Thought Vectors - What Motivated Doug Engelbart
June 23, 2014
· Posted by Greg Lloyd
By "augmenting human intellect" we mean increasing the capability of a man to approach a complex problem situation, to gain comprehension to suit his particular needs, and to derive solutions to problems. Increased capability in this respect is taken to mean a mixture of the following: more-rapid comprehension, better comprehension, the possibility of gaining a useful degree of comprehension in a situation that previously was too complex, speedier solutions, better solutions, and the possibility of finding solutions to problems that before seemed insoluble. And by "complex situations" we include the professional problems of diplomats, executives, social scientists, life scientists, physical scientists, attorneys, designers--whether the problem situation exists for twenty minutes or twenty years. We do not speak of isolated clever tricks that help in particular situations. We refer to a way of life in an integrated domain where hunches, cut-and-try, intangibles, and the human "feel for a situation" usefully co-exist with powerful concepts, streamlined terminology and notation, sophisticated methods, and high-powered electronic aids. 1a1
Man's population and gross product are increasing at a considerable rate, but the complexity of his problems grows still faster, and the urgency with which solutions must be found becomes steadily greater in response to the increased rate of activity and the increasingly global nature of that activity. Augmenting man's intellect, in the sense defined above, would warrant full pursuit by an enlightened society if there could be shown a reasonable approach and some plausible benefits. 1a2
Doug Engelbart Augmenting Human Intellect: A Conceptual Framework. SRI Summary Report AFOSR-3223, October 1962
This week's Thought Vectors in Concept Space assignment is a blog post based on a nugget from the works of Doug Engelbart. I like this quote because Doug talks clearly about what motivates his research; what motivated his life's work.
To me, it's interesting to note that Doug wrote his report in 1962 just as NASA was launching Project Apollo, and not long after President John F. Kennedy announced his challenge to land on the Moon. Project Apollo was arguably the most challenging engineering project of the 20th century, designing and testing families of new engineering systems as well as new classes of hardware. But Project Apollo was more than an engineering project; it was a grand challenge that motivated NASA to do its best and engaged most of the world as spectators in a high stakes, highly visible race to the Moon.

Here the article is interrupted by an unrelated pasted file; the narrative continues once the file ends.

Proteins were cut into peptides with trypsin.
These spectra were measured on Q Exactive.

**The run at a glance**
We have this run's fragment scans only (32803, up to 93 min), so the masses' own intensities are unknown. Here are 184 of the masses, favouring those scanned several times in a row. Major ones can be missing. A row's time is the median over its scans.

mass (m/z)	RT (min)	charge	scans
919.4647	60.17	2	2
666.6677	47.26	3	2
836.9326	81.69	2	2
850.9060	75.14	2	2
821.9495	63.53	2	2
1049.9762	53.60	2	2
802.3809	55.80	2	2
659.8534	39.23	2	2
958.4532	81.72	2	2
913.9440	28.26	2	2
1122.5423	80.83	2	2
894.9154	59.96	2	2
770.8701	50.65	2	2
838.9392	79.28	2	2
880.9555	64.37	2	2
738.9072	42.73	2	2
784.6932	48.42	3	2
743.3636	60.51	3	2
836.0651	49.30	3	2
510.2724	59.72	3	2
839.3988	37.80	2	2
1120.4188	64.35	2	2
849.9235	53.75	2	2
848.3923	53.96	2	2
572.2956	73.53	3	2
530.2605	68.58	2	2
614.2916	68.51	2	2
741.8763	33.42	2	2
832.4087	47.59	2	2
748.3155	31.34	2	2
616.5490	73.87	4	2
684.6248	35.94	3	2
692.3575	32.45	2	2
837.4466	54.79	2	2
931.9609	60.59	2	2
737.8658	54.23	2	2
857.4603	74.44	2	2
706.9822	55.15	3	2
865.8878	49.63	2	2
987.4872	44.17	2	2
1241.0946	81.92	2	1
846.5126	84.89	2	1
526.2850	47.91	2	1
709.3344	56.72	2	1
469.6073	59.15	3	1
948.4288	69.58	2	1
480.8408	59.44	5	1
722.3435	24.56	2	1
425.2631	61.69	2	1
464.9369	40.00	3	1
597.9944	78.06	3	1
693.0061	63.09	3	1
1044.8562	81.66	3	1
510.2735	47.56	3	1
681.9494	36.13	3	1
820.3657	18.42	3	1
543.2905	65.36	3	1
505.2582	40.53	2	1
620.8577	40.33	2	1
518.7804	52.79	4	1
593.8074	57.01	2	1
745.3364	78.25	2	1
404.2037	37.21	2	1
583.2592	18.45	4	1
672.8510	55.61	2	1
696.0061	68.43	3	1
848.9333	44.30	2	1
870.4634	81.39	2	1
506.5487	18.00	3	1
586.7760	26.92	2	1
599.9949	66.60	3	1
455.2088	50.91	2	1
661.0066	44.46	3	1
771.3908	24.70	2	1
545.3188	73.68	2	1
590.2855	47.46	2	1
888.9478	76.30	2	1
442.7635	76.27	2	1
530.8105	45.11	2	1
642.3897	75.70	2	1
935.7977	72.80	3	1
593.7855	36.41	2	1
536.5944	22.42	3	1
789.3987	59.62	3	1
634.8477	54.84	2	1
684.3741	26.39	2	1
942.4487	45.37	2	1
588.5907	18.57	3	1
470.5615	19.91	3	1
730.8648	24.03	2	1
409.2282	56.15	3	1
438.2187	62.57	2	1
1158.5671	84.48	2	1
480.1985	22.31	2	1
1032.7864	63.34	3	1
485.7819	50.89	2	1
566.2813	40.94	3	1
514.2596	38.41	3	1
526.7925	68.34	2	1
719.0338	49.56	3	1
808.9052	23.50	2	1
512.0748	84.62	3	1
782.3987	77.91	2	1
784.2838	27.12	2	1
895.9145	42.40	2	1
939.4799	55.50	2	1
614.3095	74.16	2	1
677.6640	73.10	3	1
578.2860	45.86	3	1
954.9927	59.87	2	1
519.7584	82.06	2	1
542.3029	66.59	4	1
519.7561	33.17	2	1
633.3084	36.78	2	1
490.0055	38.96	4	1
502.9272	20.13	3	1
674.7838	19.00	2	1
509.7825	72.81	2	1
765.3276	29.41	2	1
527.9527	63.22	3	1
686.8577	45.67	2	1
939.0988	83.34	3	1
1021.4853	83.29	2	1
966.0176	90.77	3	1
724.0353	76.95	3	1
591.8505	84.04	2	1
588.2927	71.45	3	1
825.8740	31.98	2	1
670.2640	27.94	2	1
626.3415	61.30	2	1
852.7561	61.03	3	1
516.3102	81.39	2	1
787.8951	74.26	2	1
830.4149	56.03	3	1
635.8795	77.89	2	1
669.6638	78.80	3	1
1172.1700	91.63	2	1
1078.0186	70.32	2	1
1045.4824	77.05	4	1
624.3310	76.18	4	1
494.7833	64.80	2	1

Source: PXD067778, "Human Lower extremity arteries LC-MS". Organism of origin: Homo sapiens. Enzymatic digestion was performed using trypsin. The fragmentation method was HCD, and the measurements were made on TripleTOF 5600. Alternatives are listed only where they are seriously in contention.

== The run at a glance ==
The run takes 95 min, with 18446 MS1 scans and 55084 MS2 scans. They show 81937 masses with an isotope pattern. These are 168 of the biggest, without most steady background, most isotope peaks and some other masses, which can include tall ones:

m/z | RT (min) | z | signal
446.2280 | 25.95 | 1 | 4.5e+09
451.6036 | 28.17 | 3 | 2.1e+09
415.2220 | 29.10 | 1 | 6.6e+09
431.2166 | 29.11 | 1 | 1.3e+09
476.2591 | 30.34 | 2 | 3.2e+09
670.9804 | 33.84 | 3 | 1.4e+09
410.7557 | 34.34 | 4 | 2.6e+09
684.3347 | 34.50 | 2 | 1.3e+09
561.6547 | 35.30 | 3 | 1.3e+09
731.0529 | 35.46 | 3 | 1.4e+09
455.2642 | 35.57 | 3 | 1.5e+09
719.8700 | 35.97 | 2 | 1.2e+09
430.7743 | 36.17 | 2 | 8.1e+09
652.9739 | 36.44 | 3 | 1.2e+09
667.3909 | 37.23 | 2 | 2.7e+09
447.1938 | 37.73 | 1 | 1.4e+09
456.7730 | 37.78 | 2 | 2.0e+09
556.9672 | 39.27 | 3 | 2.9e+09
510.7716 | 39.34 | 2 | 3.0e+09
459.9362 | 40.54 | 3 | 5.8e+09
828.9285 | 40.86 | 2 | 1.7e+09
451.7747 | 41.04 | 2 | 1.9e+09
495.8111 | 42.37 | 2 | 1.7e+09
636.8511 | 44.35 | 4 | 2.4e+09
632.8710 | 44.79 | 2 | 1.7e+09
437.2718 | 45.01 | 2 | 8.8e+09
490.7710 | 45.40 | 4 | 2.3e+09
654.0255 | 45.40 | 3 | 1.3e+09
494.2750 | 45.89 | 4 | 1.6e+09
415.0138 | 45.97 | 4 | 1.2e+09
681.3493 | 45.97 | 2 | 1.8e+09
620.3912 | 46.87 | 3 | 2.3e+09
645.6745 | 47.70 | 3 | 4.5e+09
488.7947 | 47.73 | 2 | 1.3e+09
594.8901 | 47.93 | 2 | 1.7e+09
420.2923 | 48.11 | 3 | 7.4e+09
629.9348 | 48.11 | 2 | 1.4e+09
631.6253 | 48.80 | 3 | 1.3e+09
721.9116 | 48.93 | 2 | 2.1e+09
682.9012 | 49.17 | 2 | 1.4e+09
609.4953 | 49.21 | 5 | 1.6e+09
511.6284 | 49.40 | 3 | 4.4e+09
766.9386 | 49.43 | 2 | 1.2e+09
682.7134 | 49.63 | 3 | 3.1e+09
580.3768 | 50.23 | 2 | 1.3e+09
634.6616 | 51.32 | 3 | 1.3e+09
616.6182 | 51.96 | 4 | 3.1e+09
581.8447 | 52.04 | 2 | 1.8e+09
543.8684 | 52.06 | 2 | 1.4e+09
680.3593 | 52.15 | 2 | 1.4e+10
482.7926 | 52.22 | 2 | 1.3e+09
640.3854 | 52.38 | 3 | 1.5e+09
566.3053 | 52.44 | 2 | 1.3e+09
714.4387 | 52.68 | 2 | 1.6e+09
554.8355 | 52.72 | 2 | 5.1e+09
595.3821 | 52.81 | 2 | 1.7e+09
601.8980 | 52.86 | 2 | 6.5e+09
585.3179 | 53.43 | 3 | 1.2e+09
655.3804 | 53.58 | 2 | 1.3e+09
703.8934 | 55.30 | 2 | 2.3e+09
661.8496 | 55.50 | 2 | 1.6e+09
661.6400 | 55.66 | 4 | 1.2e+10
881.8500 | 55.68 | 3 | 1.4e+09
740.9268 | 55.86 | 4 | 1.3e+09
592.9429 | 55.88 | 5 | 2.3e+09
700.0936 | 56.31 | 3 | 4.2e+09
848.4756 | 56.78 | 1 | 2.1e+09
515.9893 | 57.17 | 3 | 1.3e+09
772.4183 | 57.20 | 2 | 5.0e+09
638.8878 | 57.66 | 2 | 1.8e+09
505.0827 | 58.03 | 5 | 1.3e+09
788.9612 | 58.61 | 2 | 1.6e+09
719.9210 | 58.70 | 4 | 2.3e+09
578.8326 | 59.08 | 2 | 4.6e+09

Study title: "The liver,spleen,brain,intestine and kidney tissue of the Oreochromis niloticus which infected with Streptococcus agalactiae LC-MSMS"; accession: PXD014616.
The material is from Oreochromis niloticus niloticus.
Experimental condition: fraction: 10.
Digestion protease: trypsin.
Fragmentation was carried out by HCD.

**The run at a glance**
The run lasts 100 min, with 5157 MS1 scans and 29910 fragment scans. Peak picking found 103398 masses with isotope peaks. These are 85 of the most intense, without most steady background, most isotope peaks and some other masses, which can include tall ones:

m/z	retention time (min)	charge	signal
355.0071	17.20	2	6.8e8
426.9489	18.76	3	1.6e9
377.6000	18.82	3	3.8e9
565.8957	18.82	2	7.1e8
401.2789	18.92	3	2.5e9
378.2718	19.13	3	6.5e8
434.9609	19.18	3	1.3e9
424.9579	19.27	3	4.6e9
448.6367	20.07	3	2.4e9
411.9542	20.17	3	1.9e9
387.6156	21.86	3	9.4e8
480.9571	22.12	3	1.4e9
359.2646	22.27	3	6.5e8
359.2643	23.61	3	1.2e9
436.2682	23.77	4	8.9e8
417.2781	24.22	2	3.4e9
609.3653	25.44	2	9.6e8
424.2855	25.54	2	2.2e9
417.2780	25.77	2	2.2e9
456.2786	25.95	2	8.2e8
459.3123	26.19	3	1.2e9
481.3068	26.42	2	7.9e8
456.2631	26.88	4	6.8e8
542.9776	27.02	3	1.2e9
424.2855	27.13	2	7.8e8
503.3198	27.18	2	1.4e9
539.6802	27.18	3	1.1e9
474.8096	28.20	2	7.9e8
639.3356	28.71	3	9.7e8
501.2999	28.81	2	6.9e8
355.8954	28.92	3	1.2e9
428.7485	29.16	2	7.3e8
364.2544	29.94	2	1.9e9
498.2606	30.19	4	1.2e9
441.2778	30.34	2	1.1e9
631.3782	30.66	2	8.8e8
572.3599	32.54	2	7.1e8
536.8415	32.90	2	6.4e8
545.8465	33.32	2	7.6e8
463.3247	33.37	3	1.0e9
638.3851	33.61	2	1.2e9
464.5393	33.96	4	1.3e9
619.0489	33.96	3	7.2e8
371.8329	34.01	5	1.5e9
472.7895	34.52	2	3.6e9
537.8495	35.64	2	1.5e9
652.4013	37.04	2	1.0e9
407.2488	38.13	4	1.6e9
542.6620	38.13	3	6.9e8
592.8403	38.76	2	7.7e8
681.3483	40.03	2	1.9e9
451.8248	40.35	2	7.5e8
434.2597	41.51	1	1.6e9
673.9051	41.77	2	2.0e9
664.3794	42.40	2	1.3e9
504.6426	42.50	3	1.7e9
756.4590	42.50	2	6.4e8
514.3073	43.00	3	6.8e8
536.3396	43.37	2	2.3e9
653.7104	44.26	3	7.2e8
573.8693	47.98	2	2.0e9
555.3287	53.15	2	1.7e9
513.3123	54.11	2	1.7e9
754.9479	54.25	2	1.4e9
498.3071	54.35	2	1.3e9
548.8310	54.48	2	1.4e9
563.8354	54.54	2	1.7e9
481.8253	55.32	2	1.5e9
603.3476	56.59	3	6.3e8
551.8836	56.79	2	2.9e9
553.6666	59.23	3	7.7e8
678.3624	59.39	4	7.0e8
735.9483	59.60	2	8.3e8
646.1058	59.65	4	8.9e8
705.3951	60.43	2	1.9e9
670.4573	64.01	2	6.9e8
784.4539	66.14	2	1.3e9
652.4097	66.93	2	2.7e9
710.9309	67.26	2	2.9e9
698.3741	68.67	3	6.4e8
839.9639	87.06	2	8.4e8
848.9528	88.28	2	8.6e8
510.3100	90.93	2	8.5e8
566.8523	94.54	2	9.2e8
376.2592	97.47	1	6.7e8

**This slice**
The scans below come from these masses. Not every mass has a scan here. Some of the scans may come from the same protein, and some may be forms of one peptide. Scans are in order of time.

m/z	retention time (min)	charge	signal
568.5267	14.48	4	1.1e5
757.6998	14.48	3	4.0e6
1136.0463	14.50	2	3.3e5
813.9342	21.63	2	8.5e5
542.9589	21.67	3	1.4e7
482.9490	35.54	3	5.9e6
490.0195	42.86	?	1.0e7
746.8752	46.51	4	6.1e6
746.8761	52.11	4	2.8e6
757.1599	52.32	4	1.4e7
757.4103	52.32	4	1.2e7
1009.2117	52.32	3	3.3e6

Doug's vision was also an engineering vision, designing and testing new human/computer systems as well as new classes of software. The paragraphs, links, paragraph-grain addresses, relationships, viewspecs and visualizations of Augment/NLS made Doug's thought vectors as real as they could possibly be, recording, linking and animating thoughts in a way that could never be done with paper plans and records. But like Project Apollo, Doug's vision was more than an engineering project; it was and is a grand challenge, to find better ways to enable people to solve critical problems, part of a trail on augmentation started by Vannevar Bush that will never end.
my posts | thoughtvectors.net
Doug Engelbart | 85th Birthday Jan 30, 2010 - Blog post celebrating Doug Engelbart's 85th birthday, includes quotes and links to resources. One of the quotes from Engelbart's talk at the Brown/MIT Vannevar Bush Symposium became the tag line for this VCU course.
DougEngelbart.org: The Doug Engelbart Institute was was conceived by Doug Engelbart to further his lifelong career goal of boosting our ability to better address complex, urgent problems. It contains an excellent history, archive of papers, photos and other published resources as well as links to Doug's current projects.
Video Archive MIT / Brown Vannevar Bush Symposium: A Celebration of Vannevar Bush's 1945 Vision, An Examination of What Has Been Accomplished, and What Remains to Be Done. Oct 12-13 1995, MIT. Talks and panel discussion with Doug Engelbart, Ted Nelson, Andy van Dam, Tim Berners-Lee, Alan Kay and others. See also ACM Interactions summary (free access), transcript of day 1 and day 2 panels.
Augmenting Human Intellect: A Conceptual Framework. by Douglas C. Engelbart, October 1962 (SRI AUGMENT, 3906) A work Doug referred to as the bible of his research agenda, it also outlines the motive for his work: enabling groups of people to respond to the increasingly complex and urgent problems of humanity. If you want to read Doug's original works, start here.